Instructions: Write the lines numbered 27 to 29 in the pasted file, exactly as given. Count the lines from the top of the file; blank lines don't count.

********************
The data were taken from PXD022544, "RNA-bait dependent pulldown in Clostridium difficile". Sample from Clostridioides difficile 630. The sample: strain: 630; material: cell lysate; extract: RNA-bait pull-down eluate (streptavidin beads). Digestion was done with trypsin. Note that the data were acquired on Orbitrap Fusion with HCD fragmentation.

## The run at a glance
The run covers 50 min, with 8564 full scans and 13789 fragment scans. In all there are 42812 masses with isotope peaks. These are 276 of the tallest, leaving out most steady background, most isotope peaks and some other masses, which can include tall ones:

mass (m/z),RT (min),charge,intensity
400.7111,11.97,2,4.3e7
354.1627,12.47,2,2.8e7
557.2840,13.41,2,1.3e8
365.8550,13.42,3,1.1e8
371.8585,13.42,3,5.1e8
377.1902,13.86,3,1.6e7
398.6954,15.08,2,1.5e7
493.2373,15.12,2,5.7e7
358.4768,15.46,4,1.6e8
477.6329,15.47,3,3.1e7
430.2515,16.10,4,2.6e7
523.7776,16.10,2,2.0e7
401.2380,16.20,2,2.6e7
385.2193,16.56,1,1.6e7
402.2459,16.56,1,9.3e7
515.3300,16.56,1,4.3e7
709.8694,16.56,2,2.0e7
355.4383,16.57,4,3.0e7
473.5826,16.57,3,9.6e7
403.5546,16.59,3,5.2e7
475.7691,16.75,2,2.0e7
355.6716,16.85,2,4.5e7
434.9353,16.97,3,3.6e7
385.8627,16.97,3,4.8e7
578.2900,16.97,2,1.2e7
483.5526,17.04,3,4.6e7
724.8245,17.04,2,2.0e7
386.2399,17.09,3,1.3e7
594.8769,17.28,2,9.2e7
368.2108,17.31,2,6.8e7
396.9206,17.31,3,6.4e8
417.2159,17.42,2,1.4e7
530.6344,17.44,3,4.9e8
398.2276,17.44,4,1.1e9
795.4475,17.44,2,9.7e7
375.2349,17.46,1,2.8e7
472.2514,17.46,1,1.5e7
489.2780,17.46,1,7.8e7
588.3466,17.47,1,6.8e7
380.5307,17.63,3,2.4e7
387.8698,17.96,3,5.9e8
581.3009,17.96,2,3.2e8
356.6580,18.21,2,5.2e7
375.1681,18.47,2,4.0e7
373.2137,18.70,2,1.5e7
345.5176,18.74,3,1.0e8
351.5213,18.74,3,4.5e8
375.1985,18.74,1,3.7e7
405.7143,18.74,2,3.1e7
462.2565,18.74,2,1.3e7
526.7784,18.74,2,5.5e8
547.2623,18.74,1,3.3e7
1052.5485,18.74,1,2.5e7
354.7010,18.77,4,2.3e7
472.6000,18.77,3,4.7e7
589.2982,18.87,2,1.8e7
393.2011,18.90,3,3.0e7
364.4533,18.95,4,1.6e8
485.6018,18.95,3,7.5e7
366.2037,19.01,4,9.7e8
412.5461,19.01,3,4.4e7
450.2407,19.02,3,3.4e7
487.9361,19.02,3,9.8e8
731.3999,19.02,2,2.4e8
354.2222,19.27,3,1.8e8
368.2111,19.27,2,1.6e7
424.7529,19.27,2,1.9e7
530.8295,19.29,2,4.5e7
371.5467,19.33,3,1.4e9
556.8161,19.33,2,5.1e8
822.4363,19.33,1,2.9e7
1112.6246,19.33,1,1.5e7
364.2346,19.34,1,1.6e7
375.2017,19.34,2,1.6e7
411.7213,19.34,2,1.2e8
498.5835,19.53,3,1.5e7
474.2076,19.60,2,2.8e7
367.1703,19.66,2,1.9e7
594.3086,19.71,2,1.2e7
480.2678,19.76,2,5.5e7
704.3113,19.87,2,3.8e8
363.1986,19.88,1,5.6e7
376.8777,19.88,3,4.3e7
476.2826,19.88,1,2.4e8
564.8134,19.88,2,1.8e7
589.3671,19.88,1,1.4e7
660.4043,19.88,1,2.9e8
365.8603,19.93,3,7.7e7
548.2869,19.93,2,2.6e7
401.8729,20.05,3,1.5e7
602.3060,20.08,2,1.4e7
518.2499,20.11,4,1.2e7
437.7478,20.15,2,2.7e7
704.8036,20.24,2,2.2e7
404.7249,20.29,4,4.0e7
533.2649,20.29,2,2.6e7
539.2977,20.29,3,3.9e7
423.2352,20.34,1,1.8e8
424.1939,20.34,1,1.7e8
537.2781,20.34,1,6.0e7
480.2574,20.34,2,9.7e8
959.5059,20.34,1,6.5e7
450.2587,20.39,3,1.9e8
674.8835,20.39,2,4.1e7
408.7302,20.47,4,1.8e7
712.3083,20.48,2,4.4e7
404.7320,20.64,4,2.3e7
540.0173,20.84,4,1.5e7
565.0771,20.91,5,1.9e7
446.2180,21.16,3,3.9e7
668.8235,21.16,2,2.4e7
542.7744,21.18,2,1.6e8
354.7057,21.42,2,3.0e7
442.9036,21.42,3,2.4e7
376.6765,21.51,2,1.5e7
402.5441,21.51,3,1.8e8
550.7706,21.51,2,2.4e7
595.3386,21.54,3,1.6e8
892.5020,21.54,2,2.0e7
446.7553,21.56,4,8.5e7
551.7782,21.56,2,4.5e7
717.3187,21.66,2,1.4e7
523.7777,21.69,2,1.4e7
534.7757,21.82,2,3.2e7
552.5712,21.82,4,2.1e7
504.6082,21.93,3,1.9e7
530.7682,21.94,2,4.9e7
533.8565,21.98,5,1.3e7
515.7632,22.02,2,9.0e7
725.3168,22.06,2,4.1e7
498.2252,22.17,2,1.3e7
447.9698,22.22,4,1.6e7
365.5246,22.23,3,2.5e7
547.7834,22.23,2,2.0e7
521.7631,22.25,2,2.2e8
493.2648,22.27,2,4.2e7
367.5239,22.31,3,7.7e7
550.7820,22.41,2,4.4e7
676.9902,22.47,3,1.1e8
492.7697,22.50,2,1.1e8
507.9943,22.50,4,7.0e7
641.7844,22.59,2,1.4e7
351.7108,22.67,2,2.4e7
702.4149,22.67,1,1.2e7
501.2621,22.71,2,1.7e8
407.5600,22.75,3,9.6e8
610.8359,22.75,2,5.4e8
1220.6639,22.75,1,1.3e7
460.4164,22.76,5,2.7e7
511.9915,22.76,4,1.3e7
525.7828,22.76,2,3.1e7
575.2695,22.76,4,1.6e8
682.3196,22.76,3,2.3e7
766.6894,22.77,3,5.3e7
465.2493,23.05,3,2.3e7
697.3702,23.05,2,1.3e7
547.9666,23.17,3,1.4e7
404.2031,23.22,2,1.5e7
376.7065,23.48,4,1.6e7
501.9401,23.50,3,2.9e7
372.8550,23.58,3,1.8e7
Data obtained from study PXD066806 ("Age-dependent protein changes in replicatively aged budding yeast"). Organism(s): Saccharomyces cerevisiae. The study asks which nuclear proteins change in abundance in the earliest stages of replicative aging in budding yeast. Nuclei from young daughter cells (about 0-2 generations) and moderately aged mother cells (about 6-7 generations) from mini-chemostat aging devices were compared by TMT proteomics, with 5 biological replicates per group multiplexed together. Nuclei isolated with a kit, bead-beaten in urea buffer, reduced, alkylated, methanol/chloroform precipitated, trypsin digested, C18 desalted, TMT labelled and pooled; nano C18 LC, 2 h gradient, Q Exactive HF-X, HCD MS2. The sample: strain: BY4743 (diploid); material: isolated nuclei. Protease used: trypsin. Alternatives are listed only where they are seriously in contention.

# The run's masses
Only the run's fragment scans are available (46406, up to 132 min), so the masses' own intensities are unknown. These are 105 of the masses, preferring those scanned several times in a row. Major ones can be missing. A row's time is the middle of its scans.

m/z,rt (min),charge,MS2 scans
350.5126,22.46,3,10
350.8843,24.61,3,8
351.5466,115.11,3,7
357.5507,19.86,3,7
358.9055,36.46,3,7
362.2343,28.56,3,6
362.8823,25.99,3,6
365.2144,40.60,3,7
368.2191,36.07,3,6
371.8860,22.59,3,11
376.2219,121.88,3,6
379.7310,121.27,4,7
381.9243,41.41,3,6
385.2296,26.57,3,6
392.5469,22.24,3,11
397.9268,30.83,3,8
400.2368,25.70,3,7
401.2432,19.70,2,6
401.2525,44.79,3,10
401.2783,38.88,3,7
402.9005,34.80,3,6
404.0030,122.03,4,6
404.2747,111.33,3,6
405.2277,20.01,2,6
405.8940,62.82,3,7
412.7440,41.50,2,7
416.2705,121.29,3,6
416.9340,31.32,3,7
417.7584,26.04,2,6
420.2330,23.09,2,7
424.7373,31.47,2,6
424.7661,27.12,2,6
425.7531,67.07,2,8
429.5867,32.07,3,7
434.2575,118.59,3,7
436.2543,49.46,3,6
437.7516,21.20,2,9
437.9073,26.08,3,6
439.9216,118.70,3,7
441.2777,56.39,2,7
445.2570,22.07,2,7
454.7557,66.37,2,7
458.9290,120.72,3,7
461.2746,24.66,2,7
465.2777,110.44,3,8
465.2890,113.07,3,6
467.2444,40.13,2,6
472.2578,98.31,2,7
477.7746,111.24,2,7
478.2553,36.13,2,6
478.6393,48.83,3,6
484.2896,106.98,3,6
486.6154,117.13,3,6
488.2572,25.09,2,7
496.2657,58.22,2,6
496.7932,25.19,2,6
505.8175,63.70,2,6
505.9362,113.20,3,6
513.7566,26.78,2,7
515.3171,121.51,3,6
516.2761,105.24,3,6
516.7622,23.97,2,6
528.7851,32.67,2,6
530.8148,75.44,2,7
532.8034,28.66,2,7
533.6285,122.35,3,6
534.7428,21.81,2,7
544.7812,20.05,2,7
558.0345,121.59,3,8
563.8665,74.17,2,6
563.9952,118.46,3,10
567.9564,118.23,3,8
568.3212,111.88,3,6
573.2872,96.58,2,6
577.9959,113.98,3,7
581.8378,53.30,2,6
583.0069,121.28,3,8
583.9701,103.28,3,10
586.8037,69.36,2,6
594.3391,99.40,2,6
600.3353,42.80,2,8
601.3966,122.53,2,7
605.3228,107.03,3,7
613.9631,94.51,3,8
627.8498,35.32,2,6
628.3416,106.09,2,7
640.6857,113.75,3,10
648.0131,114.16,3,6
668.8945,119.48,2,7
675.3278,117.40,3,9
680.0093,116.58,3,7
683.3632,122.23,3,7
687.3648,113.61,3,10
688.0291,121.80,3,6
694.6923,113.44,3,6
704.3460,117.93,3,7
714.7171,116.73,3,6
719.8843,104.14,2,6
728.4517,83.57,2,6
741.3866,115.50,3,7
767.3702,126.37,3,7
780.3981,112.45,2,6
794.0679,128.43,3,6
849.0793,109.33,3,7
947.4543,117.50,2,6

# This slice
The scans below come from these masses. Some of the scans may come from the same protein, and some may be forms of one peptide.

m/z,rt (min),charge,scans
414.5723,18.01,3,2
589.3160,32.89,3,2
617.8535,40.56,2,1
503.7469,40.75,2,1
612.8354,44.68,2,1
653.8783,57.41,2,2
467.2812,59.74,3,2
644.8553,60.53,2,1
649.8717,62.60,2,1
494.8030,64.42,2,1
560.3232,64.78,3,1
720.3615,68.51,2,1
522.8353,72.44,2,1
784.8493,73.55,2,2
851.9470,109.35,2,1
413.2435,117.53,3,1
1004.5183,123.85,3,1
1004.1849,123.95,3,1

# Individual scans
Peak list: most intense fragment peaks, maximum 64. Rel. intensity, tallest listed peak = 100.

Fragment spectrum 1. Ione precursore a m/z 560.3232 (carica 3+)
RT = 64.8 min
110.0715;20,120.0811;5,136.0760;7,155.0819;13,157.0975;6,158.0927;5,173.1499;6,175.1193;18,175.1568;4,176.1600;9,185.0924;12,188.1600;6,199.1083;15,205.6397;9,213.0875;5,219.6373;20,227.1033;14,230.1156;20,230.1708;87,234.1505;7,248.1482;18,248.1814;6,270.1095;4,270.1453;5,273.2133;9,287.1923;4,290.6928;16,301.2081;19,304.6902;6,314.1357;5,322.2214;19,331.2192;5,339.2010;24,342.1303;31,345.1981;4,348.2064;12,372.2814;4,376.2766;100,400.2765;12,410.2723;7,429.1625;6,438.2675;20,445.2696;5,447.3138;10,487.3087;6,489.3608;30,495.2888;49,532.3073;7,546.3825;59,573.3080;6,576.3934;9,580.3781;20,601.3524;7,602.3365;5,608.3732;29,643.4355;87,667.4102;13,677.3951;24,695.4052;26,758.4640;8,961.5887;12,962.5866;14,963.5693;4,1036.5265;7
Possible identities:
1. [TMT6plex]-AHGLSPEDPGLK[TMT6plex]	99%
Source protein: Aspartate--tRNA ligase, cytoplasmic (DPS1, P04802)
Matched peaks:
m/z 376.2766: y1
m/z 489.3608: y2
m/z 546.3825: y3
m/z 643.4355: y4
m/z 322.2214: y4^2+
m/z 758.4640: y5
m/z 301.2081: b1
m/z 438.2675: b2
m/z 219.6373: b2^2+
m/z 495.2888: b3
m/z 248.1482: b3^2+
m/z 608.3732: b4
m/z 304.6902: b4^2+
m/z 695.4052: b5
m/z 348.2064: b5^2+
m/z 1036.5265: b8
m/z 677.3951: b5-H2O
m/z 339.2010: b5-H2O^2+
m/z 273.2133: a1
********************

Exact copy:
434.9353,16.97,3,3.6e7
385.8627,16.97,3,4.8e7
578.2900,16.97,2,1.2e7